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Public Relations Book Edited by St. John is Award Finalist

Burton St. John III's historical exploration of the art of public relations, appropriately titled "Pathways to Public Relations," was one of three nominees for the prestigious Tankard Book Award for works on mass communications.

But there is more to that nomination than meets the eye.

In the eight years the Tankard Award has been given by the Association for Education in Journalism and Mass Communication, only books focused on journalism have been finalists.

While a journalism book also captured the latest Tankard, St. John, an associate professor of communications at Old Dominion, is justifiably proud that "Pathways to Public Relations" was in the final conversation.

"The award is given to what's considered by the review panel to be the most significant communications book in the field for that year," St. John said. "This makes a mark in that field. To actually become a finalist for a national award from the AEJMC, that's a very hard road."

St. John co-edited the book, which is a collection of essays from 28 authors across five continents. His fellow editors were Margot Opdycke, of the University of Alabama, and Jacquie L'Etang, of Queen Margaret University in Scotland.

The book goes far beyond the traditional discussion of PR's roots in the American post-Civil War industrial revolution to discussion even of image-shaping strategies used by Roman emperor Claudius to overcome the popular belief he was unfit for the throne.

That unique approach is why the book stands apart and draws attention for expanding the field of PR knowledge, said St. John. "There are plenty of people studying PR for applied measurements, for how we can measure and codify things," St. John said, adding: "This book tries to stay away from that and add a different layer of understanding that not everything can be measured right away."

St. John's expertise comes from deep in the field. He was a public-relations executive for the U.S. Postal Service in St. Louis while he pursued his doctorate in American Studies at Saint Louis University. He was recruited temporarily to New Jersey in 2001 to help the Postal Service address issues surrounding anthrax spores in letters that were sent to media outlets and two U.S. senators. Five people died from the attacks.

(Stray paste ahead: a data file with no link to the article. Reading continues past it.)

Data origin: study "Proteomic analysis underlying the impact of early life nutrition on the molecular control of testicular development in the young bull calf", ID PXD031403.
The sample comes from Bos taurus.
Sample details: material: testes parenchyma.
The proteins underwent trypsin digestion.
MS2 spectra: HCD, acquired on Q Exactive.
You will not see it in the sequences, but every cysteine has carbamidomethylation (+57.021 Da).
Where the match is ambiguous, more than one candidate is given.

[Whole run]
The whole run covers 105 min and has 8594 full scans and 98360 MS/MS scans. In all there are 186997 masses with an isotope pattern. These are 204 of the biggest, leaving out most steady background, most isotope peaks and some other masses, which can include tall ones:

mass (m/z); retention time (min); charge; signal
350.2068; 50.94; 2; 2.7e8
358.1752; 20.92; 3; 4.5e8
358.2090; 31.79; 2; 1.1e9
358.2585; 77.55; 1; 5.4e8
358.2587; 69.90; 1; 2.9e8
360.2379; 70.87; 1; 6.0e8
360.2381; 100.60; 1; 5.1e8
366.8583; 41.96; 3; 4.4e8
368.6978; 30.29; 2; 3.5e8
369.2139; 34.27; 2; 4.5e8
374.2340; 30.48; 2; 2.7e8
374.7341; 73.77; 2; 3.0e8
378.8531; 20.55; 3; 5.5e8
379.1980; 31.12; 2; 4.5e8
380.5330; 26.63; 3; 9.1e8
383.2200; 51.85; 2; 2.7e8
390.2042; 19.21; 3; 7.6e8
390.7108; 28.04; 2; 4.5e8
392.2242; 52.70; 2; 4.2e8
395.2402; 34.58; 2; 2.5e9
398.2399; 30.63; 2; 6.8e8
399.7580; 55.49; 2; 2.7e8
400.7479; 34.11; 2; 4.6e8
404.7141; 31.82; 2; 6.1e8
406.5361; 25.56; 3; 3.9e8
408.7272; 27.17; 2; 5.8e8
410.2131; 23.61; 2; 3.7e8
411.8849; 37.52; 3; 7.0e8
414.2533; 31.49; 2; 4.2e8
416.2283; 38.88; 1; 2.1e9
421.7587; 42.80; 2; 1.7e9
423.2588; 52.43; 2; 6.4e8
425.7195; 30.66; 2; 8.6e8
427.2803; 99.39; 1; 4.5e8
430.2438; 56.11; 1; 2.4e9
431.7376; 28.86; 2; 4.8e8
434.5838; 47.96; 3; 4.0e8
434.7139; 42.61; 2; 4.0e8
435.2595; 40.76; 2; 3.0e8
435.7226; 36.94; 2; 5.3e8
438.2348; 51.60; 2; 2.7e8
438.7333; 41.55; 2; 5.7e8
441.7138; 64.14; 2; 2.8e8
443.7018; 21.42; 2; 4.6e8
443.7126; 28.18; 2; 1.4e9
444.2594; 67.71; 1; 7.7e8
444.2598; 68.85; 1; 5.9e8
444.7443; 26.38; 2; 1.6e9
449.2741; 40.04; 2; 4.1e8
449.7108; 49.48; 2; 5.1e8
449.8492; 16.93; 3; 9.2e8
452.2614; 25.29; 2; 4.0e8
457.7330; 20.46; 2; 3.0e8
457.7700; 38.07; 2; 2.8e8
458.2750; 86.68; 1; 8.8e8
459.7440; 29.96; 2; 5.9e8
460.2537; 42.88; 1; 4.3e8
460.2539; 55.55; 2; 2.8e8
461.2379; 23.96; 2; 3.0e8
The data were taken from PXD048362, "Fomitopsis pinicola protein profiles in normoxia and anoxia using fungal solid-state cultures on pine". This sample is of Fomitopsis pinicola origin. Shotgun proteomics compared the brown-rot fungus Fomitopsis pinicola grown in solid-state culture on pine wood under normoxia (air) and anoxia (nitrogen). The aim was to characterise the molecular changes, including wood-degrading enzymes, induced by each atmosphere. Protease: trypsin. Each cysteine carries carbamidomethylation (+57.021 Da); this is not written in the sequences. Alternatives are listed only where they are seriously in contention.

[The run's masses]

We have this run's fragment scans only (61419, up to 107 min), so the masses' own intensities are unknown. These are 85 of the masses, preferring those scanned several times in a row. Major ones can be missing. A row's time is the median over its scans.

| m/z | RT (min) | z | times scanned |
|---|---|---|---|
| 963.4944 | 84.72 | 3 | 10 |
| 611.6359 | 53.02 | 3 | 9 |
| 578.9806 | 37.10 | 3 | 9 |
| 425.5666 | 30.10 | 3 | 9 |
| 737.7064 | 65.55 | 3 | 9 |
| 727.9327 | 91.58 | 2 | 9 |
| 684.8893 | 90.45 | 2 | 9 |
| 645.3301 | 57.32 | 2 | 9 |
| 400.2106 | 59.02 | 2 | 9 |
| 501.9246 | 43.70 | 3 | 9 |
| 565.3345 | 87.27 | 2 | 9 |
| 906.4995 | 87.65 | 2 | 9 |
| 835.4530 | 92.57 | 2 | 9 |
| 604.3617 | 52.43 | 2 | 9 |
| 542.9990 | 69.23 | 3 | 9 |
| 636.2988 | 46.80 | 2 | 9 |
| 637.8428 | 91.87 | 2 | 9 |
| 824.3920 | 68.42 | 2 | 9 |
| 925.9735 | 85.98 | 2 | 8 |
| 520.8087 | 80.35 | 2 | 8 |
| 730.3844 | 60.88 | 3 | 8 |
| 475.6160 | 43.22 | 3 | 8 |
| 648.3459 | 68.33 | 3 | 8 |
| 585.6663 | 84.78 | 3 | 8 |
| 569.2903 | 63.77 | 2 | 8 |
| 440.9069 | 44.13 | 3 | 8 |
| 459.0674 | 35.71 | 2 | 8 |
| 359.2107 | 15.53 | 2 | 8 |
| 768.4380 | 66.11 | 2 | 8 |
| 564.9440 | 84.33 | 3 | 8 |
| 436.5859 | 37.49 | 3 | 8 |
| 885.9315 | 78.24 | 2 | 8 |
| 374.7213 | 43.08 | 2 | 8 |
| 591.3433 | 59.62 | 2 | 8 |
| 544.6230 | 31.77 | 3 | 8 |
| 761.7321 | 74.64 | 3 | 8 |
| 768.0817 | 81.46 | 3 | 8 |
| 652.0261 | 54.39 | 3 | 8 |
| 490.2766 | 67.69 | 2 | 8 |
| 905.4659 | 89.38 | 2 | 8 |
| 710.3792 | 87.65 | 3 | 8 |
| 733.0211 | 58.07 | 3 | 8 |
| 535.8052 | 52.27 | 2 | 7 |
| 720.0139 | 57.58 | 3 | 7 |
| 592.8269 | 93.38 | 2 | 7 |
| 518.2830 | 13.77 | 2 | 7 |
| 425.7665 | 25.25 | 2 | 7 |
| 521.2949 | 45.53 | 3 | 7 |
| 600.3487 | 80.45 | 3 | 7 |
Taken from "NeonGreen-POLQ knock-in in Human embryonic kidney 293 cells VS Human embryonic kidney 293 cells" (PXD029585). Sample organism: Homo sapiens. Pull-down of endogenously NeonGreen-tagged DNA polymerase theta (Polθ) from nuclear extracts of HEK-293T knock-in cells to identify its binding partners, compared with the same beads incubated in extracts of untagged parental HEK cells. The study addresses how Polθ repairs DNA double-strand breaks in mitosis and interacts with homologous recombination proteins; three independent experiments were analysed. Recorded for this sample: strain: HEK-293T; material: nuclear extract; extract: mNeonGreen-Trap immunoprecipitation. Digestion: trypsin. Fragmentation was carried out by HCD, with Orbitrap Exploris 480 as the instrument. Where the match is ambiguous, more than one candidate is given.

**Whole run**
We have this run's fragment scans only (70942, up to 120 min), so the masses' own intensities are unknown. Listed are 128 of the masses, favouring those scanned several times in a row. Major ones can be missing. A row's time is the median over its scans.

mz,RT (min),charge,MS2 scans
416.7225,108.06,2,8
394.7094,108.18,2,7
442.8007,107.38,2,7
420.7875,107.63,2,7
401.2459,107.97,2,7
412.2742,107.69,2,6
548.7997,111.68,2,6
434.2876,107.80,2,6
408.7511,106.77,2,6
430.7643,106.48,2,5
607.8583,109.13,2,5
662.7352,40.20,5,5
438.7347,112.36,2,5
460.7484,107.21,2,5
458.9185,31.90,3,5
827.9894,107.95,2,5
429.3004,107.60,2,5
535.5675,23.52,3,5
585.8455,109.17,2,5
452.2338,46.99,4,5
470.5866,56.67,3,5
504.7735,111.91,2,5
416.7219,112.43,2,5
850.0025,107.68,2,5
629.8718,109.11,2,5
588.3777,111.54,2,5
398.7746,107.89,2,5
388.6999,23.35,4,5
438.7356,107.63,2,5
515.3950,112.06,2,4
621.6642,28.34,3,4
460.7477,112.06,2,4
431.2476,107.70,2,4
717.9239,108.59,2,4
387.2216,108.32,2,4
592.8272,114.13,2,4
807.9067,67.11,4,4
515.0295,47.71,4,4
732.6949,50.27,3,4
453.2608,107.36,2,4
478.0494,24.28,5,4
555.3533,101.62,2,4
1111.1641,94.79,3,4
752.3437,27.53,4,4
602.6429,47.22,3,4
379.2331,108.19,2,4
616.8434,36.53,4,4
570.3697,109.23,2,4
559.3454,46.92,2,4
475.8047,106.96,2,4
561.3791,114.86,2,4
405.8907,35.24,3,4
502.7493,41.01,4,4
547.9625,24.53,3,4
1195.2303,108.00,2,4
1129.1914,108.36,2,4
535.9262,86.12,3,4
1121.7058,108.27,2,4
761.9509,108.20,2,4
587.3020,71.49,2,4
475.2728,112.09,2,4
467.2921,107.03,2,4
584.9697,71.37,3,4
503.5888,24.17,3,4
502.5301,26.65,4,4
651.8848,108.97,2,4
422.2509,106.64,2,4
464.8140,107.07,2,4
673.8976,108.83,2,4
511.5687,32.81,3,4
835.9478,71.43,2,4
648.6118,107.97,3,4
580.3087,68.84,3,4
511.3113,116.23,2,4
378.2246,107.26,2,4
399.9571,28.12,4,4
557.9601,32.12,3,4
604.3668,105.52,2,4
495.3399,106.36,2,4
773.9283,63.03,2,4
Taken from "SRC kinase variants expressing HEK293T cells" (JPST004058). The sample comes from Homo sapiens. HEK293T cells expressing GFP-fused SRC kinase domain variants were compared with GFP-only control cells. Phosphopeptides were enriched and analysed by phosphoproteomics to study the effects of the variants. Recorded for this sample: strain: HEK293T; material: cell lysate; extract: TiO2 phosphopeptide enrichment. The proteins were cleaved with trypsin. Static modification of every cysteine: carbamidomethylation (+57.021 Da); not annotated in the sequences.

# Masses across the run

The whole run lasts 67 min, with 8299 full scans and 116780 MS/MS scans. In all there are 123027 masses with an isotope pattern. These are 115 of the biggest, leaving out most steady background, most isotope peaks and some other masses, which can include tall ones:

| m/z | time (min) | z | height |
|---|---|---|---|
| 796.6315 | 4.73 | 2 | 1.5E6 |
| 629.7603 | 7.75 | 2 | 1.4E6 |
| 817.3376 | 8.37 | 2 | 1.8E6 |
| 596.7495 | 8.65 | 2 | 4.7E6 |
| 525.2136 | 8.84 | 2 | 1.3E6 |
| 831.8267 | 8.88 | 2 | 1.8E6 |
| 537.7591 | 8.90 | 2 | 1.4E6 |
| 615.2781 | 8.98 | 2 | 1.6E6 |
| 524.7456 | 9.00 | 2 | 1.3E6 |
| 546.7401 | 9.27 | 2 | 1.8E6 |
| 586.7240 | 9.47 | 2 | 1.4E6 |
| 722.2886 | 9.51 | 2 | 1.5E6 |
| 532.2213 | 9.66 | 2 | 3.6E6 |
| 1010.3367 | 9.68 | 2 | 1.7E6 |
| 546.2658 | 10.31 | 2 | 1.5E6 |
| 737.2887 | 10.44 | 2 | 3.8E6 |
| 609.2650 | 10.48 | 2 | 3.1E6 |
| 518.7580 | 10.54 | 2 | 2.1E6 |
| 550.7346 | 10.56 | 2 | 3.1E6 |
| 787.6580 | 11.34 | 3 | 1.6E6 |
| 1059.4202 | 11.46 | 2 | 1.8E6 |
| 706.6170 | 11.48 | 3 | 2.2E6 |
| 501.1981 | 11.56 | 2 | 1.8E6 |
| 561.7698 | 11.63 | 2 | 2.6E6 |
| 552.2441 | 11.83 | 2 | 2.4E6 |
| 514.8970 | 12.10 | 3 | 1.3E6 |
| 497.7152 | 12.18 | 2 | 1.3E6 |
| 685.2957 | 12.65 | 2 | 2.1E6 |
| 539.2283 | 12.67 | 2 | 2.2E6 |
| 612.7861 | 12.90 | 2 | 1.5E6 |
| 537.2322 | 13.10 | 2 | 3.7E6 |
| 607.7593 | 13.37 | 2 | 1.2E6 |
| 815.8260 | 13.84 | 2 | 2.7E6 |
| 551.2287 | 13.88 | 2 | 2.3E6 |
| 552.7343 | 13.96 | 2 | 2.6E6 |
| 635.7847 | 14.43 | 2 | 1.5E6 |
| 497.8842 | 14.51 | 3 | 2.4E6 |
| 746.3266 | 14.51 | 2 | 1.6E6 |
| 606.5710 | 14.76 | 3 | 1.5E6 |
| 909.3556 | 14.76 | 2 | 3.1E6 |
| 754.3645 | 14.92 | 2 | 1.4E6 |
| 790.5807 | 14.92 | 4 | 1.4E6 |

In fact, crisis communication and ethics is the theme of the book-in-progress St. John is working on with ODU colleague Yvette Pearson, associate professor and chair of philosophy and religious studies. They have collected case studies - most from the last few years - for potential classroom use.

"Most books in PR and crisis communication treat ethical thinking about how to prevent or get through a crisis as an add-on," St. John said. "This book is designed to be like a textbook for adoption in crisis communication classes, which are more and more popular across the nation."

Routledge published "Pathways to Public Relations" as part of its New Directions in Public Relations and Communications Research initiative.

Routledge began the initiative, in part, to deepen analysis of how individuals, institutions and groups have used various rhetorical stances to persuade others to pay attention to, believe in and adopt a course of action.

Previously, St. John has authored two books on public journalism and press propaganda: "Professionalization and Propaganda: The Rise of Journalistic Double-Mindedness," and "Public Journalism 2.0: The Promise and Reality of a Citizen-Engaged Press." Additionally, he has written book chapters for The Virginian-Pilot's "Co-Pilot Project: Public Journalism 2.0?" and "Legacy: Propaganda, Journalism and the Domestic Struggle over the Commodification of Truth."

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